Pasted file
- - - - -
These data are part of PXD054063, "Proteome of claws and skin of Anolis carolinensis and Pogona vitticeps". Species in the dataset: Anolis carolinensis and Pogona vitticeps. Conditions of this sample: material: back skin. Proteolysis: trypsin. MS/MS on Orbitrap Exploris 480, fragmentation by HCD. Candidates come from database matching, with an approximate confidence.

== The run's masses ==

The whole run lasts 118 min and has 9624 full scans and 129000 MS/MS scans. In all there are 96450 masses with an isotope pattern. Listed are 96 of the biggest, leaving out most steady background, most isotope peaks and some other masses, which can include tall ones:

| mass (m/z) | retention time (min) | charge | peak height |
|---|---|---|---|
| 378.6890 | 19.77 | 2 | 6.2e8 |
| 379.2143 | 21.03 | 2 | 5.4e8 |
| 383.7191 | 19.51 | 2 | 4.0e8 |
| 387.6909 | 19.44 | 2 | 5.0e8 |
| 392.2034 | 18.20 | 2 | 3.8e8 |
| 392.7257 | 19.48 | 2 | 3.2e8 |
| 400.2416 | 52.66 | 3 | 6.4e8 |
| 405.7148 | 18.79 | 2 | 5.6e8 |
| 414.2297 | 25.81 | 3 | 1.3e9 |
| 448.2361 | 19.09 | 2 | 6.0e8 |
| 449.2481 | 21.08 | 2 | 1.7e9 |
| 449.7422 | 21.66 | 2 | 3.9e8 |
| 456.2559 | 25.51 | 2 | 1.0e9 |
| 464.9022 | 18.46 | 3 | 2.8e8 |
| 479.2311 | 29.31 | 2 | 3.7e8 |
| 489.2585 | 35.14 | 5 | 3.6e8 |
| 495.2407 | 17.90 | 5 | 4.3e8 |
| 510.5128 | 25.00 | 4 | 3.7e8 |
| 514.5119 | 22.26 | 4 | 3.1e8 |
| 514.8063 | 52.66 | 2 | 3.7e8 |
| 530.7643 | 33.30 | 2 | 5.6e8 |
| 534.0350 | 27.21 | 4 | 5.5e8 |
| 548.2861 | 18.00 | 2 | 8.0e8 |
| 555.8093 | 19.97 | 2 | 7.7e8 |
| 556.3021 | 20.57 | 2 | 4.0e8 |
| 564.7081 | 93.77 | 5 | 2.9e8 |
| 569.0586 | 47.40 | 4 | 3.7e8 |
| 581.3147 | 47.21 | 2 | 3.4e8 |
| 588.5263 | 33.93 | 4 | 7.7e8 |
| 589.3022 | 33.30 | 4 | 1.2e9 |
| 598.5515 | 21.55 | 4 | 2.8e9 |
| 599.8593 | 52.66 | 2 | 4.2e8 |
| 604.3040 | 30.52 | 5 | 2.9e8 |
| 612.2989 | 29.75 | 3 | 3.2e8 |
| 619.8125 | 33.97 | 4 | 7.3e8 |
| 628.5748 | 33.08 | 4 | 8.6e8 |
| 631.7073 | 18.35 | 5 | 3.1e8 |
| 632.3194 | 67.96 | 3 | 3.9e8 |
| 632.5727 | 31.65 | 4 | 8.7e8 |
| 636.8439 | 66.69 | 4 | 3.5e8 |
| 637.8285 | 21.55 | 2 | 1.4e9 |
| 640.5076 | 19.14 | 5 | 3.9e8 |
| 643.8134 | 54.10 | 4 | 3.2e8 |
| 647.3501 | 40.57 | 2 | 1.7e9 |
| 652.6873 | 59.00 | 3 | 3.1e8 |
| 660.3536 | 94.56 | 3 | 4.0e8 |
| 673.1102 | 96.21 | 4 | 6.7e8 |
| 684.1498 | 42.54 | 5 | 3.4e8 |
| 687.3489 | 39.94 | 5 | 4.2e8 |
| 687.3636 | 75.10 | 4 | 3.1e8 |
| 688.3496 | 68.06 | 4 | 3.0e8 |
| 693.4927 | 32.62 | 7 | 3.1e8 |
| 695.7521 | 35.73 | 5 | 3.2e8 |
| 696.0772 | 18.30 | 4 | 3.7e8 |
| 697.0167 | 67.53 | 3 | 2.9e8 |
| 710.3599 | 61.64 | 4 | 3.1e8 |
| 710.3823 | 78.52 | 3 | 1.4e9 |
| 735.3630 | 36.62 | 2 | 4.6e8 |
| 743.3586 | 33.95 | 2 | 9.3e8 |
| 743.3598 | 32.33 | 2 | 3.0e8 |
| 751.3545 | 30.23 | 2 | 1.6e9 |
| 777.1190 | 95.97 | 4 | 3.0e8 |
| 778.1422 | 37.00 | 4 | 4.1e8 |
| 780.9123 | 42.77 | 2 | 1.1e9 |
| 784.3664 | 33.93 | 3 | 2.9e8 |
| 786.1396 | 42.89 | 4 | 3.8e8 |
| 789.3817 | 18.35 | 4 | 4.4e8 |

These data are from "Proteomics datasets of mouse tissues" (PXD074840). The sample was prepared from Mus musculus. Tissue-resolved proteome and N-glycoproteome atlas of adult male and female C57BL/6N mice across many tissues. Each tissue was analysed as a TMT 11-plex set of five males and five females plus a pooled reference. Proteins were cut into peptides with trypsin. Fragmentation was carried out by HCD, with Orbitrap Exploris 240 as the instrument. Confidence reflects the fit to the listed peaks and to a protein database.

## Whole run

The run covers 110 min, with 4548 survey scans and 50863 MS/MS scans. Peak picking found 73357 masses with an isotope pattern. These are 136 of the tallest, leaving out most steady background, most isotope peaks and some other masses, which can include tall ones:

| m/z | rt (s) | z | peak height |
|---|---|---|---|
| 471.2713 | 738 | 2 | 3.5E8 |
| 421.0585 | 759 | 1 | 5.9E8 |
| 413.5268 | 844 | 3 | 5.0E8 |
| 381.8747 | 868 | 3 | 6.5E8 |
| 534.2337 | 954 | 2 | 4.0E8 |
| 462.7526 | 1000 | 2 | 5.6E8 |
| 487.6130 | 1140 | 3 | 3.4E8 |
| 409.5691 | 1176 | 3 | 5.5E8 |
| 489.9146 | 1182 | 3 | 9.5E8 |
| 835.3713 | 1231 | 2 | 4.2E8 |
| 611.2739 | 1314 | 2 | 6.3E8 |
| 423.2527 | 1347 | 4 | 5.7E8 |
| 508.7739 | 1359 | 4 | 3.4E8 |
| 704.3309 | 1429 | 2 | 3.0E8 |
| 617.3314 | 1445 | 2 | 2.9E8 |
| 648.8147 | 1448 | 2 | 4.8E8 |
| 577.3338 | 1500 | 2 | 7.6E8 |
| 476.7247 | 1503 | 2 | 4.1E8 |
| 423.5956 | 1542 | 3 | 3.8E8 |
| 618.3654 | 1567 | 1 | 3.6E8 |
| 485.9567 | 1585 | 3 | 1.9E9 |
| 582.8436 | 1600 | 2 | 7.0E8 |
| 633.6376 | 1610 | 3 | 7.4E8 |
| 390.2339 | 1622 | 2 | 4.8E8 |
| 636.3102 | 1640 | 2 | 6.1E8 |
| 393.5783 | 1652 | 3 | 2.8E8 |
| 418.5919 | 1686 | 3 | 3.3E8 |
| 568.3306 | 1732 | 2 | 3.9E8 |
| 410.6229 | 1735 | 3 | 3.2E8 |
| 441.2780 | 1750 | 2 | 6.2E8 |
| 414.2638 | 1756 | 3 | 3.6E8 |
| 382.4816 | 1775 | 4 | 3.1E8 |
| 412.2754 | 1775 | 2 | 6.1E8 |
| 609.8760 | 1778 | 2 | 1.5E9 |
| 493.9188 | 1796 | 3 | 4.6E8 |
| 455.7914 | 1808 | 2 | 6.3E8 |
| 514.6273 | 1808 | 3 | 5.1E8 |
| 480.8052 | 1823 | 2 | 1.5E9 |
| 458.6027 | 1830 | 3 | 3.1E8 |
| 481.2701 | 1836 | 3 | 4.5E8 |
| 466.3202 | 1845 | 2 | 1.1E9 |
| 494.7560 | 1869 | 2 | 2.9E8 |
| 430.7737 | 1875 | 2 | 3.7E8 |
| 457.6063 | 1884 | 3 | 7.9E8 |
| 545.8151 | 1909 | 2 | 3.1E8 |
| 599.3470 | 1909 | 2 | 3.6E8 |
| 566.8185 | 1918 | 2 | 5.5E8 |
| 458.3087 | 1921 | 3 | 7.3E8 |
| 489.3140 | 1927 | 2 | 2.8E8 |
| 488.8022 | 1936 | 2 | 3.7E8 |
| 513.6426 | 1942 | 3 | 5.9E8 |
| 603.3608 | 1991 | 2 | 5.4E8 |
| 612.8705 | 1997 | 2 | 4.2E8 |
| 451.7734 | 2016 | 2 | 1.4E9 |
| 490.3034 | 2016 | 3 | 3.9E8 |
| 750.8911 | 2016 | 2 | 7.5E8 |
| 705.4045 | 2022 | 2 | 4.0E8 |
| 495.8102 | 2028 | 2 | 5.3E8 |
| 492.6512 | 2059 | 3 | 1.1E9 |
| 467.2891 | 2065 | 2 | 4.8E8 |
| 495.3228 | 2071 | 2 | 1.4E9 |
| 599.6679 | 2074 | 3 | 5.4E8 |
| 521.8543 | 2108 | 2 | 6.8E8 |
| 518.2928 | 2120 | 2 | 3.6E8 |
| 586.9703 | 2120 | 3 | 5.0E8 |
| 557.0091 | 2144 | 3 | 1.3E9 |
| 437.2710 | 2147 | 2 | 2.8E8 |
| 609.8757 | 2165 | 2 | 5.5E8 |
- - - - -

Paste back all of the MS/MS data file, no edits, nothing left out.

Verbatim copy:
These data are part of PXD054063, "Proteome of claws and skin of Anolis carolinensis and Pogona vitticeps". Species in the dataset: Anolis carolinensis and Pogona vitticeps. Conditions of this sample: material: back skin. Proteolysis: trypsin. MS/MS on Orbitrap Exploris 480, fragmentation by HCD. Candidates come from database matching, with an approximate confidence.

== The run's masses ==

The whole run lasts 118 min and has 9624 full scans and 129000 MS/MS scans. In all there are 96450 masses with an isotope pattern. Listed are 96 of the biggest, leaving out most steady background, most isotope peaks and some other masses, which can include tall ones:

| mass (m/z) | retention time (min) | charge | peak height |
|---|---|---|---|
| 378.6890 | 19.77 | 2 | 6.2e8 |
| 379.2143 | 21.03 | 2 | 5.4e8 |
| 383.7191 | 19.51 | 2 | 4.0e8 |
| 387.6909 | 19.44 | 2 | 5.0e8 |
| 392.2034 | 18.20 | 2 | 3.8e8 |
| 392.7257 | 19.48 | 2 | 3.2e8 |
| 400.2416 | 52.66 | 3 | 6.4e8 |
| 405.7148 | 18.79 | 2 | 5.6e8 |
| 414.2297 | 25.81 | 3 | 1.3e9 |
| 448.2361 | 19.09 | 2 | 6.0e8 |
| 449.2481 | 21.08 | 2 | 1.7e9 |
| 449.7422 | 21.66 | 2 | 3.9e8 |
| 456.2559 | 25.51 | 2 | 1.0e9 |
| 464.9022 | 18.46 | 3 | 2.8e8 |
| 479.2311 | 29.31 | 2 | 3.7e8 |
| 489.2585 | 35.14 | 5 | 3.6e8 |
| 495.2407 | 17.90 | 5 | 4.3e8 |
| 510.5128 | 25.00 | 4 | 3.7e8 |
| 514.5119 | 22.26 | 4 | 3.1e8 |
| 514.8063 | 52.66 | 2 | 3.7e8 |
| 530.7643 | 33.30 | 2 | 5.6e8 |
| 534.0350 | 27.21 | 4 | 5.5e8 |
| 548.2861 | 18.00 | 2 | 8.0e8 |
| 555.8093 | 19.97 | 2 | 7.7e8 |
| 556.3021 | 20.57 | 2 | 4.0e8 |
| 564.7081 | 93.77 | 5 | 2.9e8 |
| 569.0586 | 47.40 | 4 | 3.7e8 |
| 581.3147 | 47.21 | 2 | 3.4e8 |
| 588.5263 | 33.93 | 4 | 7.7e8 |
| 589.3022 | 33.30 | 4 | 1.2e9 |
| 598.5515 | 21.55 | 4 | 2.8e9 |
| 599.8593 | 52.66 | 2 | 4.2e8 |
| 604.3040 | 30.52 | 5 | 2.9e8 |
| 612.2989 | 29.75 | 3 | 3.2e8 |
| 619.8125 | 33.97 | 4 | 7.3e8 |
| 628.5748 | 33.08 | 4 | 8.6e8 |
| 631.7073 | 18.35 | 5 | 3.1e8 |
| 632.3194 | 67.96 | 3 | 3.9e8 |
| 632.5727 | 31.65 | 4 | 8.7e8 |
| 636.8439 | 66.69 | 4 | 3.5e8 |
| 637.8285 | 21.55 | 2 | 1.4e9 |
| 640.5076 | 19.14 | 5 | 3.9e8 |
| 643.8134 | 54.10 | 4 | 3.2e8 |
| 647.3501 | 40.57 | 2 | 1.7e9 |
| 652.6873 | 59.00 | 3 | 3.1e8 |
| 660.3536 | 94.56 | 3 | 4.0e8 |
| 673.1102 | 96.21 | 4 | 6.7e8 |
| 684.1498 | 42.54 | 5 | 3.4e8 |
| 687.3489 | 39.94 | 5 | 4.2e8 |
| 687.3636 | 75.10 | 4 | 3.1e8 |
| 688.3496 | 68.06 | 4 | 3.0e8 |
| 693.4927 | 32.62 | 7 | 3.1e8 |
| 695.7521 | 35.73 | 5 | 3.2e8 |
| 696.0772 | 18.30 | 4 | 3.7e8 |
| 697.0167 | 67.53 | 3 | 2.9e8 |
| 710.3599 | 61.64 | 4 | 3.1e8 |
| 710.3823 | 78.52 | 3 | 1.4e9 |
| 735.3630 | 36.62 | 2 | 4.6e8 |
| 743.3586 | 33.95 | 2 | 9.3e8 |
| 743.3598 | 32.33 | 2 | 3.0e8 |
| 751.3545 | 30.23 | 2 | 1.6e9 |
| 777.1190 | 95.97 | 4 | 3.0e8 |
| 778.1422 | 37.00 | 4 | 4.1e8 |
| 780.9123 | 42.77 | 2 | 1.1e9 |
| 784.3664 | 33.93 | 3 | 2.9e8 |
| 786.1396 | 42.89 | 4 | 3.8e8 |
| 789.3817 | 18.35 | 4 | 4.4e8 |

These data are from "Proteomics datasets of mouse tissues" (PXD074840). The sample was prepared from Mus musculus. Tissue-resolved proteome and N-glycoproteome atlas of adult male and female C57BL/6N mice across many tissues. Each tissue was analysed as a TMT 11-plex set of five males and five females plus a pooled reference. Proteins were cut into peptides with trypsin. Fragmentation was carried out by HCD, with Orbitrap Exploris 240 as the instrument. Confidence reflects the fit to the listed peaks and to a protein database.

## Whole run

The run covers 110 min, with 4548 survey scans and 50863 MS/MS scans. Peak picking found 73357 masses with an isotope pattern. These are 136 of the tallest, leaving out most steady background, most isotope peaks and some other masses, which can include tall ones:

| m/z | rt (s) | z | peak height |
|---|---|---|---|
| 471.2713 | 738 | 2 | 3.5E8 |
| 421.0585 | 759 | 1 | 5.9E8 |
| 413.5268 | 844 | 3 | 5.0E8 |
| 381.8747 | 868 | 3 | 6.5E8 |
| 534.2337 | 954 | 2 | 4.0E8 |
| 462.7526 | 1000 | 2 | 5.6E8 |
| 487.6130 | 1140 | 3 | 3.4E8 |
| 409.5691 | 1176 | 3 | 5.5E8 |
| 489.9146 | 1182 | 3 | 9.5E8 |
| 835.3713 | 1231 | 2 | 4.2E8 |
| 611.2739 | 1314 | 2 | 6.3E8 |
| 423.2527 | 1347 | 4 | 5.7E8 |
| 508.7739 | 1359 | 4 | 3.4E8 |
| 704.3309 | 1429 | 2 | 3.0E8 |
| 617.3314 | 1445 | 2 | 2.9E8 |
| 648.8147 | 1448 | 2 | 4.8E8 |
| 577.3338 | 1500 | 2 | 7.6E8 |
| 476.7247 | 1503 | 2 | 4.1E8 |
| 423.5956 | 1542 | 3 | 3.8E8 |
| 618.3654 | 1567 | 1 | 3.6E8 |
| 485.9567 | 1585 | 3 | 1.9E9 |
| 582.8436 | 1600 | 2 | 7.0E8 |
| 633.6376 | 1610 | 3 | 7.4E8 |
| 390.2339 | 1622 | 2 | 4.8E8 |
| 636.3102 | 1640 | 2 | 6.1E8 |
| 393.5783 | 1652 | 3 | 2.8E8 |
| 418.5919 | 1686 | 3 | 3.3E8 |
| 568.3306 | 1732 | 2 | 3.9E8 |
| 410.6229 | 1735 | 3 | 3.2E8 |
| 441.2780 | 1750 | 2 | 6.2E8 |
| 414.2638 | 1756 | 3 | 3.6E8 |
| 382.4816 | 1775 | 4 | 3.1E8 |
| 412.2754 | 1775 | 2 | 6.1E8 |
| 609.8760 | 1778 | 2 | 1.5E9 |
| 493.9188 | 1796 | 3 | 4.6E8 |
| 455.7914 | 1808 | 2 | 6.3E8 |
| 514.6273 | 1808 | 3 | 5.1E8 |
| 480.8052 | 1823 | 2 | 1.5E9 |
| 458.6027 | 1830 | 3 | 3.1E8 |
| 481.2701 | 1836 | 3 | 4.5E8 |
| 466.3202 | 1845 | 2 | 1.1E9 |
| 494.7560 | 1869 | 2 | 2.9E8 |
| 430.7737 | 1875 | 2 | 3.7E8 |
| 457.6063 | 1884 | 3 | 7.9E8 |
| 545.8151 | 1909 | 2 | 3.1E8 |
| 599.3470 | 1909 | 2 | 3.6E8 |
| 566.8185 | 1918 | 2 | 5.5E8 |
| 458.3087 | 1921 | 3 | 7.3E8 |
| 489.3140 | 1927 | 2 | 2.8E8 |
| 488.8022 | 1936 | 2 | 3.7E8 |
| 513.6426 | 1942 | 3 | 5.9E8 |
| 603.3608 | 1991 | 2 | 5.4E8 |
| 612.8705 | 1997 | 2 | 4.2E8 |
| 451.7734 | 2016 | 2 | 1.4E9 |
| 490.3034 | 2016 | 3 | 3.9E8 |
| 750.8911 | 2016 | 2 | 7.5E8 |
| 705.4045 | 2022 | 2 | 4.0E8 |
| 495.8102 | 2028 | 2 | 5.3E8 |
| 492.6512 | 2059 | 3 | 1.1E9 |
| 467.2891 | 2065 | 2 | 4.8E8 |
| 495.3228 | 2071 | 2 | 1.4E9 |
| 599.6679 | 2074 | 3 | 5.4E8 |
| 521.8543 | 2108 | 2 | 6.8E8 |
| 518.2928 | 2120 | 2 | 3.6E8 |
| 586.9703 | 2120 | 3 | 5.0E8 |
| 557.0091 | 2144 | 3 | 1.3E9 |
| 437.2710 | 2147 | 2 | 2.8E8 |
| 609.8757 | 2165 | 2 | 5.5E8 |